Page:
INDEX

Molybdenum

Background

  • Molybdenum is a transition metal, and it is required by most organisms, including humans. Molybdenum is found in the earth’s crust, soil, and plants, and higher levels are found in the soil of certain areas, such as Australia and New Zealand. In plants, molybdenum is found in higher concentrations in those having symbiotic relationships with nitrogen-fixing bacteria, such as legumes and leafy vegetables. Molybdenum is also found in animal livers and dairy products. Recommended dietary allowances, tolerable upper intake levels, and adequate intake levels have been established for molybdenum for children, adults, and pregnant or lactating women.

  • In the human body, molybdenum is considered an essential trace element and plays an important role as a cofactor for several enzymes. Molybdenum deficiency results in decreased activity of these enzymes. Molybdenum and related compounds (thiomolybdate products) have been studied for use in cancer, macular degeneration, cataract prevention, cirrhosis (scarring of the liver), symptomatic Wilson’s disease (an inherited disorder resulting in too much copper), hypertension, and stroke. Further research is needed.

  • Adverse effects associated with high doses of molybdenum include decreased copper levels in the body, decreased blood cell production, goutlike symptoms, and central nervous system effects. Also, molybdenum contamination of supplements, foods, and drugs may need to be monitored, due to the possibility of toxic effects at high levels.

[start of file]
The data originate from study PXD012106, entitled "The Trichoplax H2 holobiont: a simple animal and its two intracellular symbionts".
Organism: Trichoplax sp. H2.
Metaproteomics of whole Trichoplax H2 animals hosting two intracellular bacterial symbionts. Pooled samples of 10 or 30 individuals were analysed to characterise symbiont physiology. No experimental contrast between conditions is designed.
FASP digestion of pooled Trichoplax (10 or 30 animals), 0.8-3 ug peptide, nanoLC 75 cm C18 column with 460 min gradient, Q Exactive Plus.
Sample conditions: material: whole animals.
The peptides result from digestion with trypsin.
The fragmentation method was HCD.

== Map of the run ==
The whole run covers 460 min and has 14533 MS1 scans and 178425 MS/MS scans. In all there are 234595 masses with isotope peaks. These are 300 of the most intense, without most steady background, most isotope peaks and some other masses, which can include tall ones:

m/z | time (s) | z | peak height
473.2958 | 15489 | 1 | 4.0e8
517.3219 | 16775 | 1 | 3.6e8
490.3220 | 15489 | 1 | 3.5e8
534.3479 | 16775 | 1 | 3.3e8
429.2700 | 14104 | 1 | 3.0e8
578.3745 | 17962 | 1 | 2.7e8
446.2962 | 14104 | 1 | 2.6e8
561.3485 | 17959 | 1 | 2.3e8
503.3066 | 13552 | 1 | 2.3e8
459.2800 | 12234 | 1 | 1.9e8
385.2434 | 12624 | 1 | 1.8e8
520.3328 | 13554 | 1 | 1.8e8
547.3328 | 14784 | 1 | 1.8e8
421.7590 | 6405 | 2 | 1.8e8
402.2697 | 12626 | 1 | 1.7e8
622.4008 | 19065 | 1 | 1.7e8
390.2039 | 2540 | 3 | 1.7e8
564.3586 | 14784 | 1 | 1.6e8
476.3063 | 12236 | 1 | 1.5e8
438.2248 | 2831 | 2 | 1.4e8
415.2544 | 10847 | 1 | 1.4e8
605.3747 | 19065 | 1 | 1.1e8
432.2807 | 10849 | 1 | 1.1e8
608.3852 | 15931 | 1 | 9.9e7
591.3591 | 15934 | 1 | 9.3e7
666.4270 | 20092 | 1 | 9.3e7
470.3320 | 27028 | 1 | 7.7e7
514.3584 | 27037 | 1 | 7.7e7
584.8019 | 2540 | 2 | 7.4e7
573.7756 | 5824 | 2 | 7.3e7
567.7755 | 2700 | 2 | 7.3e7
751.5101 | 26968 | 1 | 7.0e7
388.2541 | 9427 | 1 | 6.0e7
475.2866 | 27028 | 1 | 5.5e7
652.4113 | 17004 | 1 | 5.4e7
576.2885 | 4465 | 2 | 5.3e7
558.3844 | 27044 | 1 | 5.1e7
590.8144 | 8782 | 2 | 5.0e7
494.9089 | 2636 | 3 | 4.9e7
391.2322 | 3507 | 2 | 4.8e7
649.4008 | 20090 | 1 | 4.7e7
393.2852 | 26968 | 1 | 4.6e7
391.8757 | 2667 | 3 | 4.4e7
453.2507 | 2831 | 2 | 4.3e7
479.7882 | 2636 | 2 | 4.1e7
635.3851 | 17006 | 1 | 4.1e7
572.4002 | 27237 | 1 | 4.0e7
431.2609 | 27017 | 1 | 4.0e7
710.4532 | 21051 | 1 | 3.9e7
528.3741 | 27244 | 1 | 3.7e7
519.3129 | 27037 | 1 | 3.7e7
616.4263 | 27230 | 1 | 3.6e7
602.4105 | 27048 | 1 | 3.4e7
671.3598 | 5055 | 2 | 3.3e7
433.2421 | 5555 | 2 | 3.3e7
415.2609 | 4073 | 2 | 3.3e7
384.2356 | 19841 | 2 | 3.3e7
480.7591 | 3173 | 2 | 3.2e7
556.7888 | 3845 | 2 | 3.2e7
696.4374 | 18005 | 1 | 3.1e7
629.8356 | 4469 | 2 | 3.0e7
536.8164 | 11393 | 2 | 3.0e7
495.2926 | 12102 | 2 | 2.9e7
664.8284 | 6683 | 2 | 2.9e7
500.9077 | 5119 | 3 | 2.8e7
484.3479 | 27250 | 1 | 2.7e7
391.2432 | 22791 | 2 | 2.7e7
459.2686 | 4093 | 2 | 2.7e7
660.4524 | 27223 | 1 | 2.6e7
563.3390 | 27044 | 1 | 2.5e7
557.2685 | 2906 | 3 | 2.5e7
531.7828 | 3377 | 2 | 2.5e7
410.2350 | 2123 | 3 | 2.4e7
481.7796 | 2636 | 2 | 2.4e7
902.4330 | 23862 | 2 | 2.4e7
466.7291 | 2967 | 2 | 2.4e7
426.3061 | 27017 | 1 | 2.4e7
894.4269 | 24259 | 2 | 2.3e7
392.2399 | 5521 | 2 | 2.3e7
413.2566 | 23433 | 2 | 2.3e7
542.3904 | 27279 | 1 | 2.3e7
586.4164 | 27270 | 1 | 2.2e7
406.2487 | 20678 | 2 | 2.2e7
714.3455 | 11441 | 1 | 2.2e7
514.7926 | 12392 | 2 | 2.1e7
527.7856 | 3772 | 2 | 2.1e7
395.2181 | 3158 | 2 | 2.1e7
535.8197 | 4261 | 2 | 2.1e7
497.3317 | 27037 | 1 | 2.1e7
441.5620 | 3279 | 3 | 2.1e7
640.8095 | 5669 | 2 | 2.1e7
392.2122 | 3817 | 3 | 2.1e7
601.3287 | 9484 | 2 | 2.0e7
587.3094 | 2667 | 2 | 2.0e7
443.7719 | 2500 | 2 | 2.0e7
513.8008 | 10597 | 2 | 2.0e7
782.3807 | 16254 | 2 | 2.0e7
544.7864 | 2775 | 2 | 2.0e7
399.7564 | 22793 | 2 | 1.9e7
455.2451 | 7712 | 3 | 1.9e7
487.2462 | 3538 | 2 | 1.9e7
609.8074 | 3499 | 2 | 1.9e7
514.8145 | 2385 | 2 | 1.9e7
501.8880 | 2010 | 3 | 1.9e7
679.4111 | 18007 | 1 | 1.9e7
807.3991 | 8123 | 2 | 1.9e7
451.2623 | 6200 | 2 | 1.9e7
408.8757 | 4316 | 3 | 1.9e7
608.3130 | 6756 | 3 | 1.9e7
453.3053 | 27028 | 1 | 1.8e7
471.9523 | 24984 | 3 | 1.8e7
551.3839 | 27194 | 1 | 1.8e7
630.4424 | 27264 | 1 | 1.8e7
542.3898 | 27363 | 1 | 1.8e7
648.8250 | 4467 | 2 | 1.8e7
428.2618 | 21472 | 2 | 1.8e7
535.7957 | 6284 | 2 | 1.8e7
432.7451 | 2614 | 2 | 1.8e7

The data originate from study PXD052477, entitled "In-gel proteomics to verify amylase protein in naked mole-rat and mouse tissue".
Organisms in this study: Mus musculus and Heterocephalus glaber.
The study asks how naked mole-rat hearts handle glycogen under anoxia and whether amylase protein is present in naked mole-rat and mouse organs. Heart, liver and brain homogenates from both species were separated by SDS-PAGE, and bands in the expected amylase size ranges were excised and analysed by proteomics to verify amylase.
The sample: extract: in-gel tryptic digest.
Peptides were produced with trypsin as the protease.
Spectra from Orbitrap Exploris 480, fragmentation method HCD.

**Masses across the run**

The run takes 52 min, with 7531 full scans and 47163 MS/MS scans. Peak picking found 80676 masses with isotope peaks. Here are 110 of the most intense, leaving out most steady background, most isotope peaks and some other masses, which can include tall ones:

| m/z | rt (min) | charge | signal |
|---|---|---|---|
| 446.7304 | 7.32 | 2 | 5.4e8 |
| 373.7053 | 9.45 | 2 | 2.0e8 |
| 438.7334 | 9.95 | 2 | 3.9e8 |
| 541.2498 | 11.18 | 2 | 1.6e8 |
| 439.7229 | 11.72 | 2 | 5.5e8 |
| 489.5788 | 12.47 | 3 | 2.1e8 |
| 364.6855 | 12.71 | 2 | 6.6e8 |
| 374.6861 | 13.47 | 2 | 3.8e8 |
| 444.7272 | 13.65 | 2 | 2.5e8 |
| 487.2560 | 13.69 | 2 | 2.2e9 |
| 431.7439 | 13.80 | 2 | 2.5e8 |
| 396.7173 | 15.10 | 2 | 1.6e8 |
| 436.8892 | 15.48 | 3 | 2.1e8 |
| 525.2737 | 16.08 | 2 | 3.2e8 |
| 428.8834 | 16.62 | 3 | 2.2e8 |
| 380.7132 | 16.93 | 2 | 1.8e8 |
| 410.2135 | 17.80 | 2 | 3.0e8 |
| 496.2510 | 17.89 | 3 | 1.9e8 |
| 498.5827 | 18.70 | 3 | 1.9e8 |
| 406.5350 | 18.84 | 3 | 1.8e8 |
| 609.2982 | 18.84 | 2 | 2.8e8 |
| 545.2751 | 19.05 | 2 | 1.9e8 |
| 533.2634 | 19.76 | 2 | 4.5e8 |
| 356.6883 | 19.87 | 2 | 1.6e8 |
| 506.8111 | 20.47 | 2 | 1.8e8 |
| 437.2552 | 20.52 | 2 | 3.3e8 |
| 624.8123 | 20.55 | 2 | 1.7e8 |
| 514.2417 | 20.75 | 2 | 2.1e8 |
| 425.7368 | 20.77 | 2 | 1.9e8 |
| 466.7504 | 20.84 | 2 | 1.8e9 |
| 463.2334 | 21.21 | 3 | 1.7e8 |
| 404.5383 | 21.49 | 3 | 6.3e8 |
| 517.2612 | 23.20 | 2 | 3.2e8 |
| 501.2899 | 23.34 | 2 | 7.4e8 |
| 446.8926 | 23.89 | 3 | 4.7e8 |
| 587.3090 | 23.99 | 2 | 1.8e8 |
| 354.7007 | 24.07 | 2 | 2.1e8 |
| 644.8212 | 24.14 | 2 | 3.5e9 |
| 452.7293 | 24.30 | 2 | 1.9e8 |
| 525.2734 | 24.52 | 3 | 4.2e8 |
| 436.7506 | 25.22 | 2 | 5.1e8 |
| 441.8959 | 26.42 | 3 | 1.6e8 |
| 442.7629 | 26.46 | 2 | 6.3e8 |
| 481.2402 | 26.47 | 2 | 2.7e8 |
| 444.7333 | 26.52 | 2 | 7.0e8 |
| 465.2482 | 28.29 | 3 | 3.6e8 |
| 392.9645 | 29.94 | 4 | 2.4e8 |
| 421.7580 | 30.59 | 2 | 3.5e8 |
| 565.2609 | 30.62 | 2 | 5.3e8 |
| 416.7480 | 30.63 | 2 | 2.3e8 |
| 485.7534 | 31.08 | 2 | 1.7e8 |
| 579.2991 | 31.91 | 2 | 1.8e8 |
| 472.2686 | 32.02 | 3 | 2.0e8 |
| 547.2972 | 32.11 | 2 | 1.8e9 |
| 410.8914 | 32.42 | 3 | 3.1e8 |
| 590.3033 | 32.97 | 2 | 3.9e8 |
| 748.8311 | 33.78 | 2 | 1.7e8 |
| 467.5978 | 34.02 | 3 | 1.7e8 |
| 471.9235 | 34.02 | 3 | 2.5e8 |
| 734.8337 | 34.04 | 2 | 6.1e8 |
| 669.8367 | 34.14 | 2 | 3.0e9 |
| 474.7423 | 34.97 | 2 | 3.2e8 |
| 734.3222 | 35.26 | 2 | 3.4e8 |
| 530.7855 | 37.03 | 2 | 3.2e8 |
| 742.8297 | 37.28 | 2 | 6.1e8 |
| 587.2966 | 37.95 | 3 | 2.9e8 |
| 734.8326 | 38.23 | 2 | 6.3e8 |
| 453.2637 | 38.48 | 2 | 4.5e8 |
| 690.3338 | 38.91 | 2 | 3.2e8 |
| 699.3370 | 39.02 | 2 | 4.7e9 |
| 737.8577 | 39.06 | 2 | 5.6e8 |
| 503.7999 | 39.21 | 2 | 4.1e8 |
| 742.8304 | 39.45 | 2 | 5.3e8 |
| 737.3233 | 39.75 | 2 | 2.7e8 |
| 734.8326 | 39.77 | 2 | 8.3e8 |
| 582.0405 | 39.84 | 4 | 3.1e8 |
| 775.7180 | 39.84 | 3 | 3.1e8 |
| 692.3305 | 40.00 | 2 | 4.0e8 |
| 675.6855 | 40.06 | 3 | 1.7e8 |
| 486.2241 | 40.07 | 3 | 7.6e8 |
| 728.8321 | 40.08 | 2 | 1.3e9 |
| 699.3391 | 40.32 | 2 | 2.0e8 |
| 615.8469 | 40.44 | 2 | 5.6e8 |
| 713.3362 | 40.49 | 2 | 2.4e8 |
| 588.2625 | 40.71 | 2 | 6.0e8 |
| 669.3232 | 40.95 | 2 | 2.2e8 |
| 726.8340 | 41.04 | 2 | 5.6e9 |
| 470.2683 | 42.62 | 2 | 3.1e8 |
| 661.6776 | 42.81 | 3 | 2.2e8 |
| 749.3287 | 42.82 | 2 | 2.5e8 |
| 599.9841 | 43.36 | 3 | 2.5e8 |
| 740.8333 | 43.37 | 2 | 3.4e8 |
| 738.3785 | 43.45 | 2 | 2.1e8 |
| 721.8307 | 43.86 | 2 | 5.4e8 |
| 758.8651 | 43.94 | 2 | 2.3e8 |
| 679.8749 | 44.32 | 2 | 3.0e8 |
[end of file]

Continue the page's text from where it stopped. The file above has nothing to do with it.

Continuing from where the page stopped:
Scientific Evidence

Uses

Grade*

Wilson’s disease (symptomatic)

Wilson’s disease is a genetic disease that results in increased copper levels in the body, leading to copper toxicity. Tetrathiomolybdate (TM), a form of molybdenum, has been studied for use in diseases involving copper metabolism, such as Wilson’s disease. At this time, evidence in support of TM for Wilson’s disease is inconclusive. Further research is warranted.

B

Cancer (prevention)

The use of vitamins and minerals to prevent cancer is of interest. Molybdenum has been reported to alter the incidence of esophageal and gastric cancer in several studies. However, many of the studies have been conducted in select populations with a high incidence of these cancers, as well as micronutrient (vitamin and mineral) deficiencies. Well-designed trials using molybdenum alone are needed before a conclusion may be made.

C

Cancer (treatment)

Tetrathiomolybdate (TM), a form of molybdenum, has been studied for use in cancer. At this time, evidence in support of TM for cancer is inconclusive. Further research is warranted.

C

Cataract

There is limited information available with respect to molybdenum intake and cataract prevention. Further research is needed.

C

Cirrhosis (primary biliary)

Copper accumulation may occur in patients with liver dysfunctions. Molybdenum intake may decrease copper levels and prevent copper accumulation. Further studies are needed.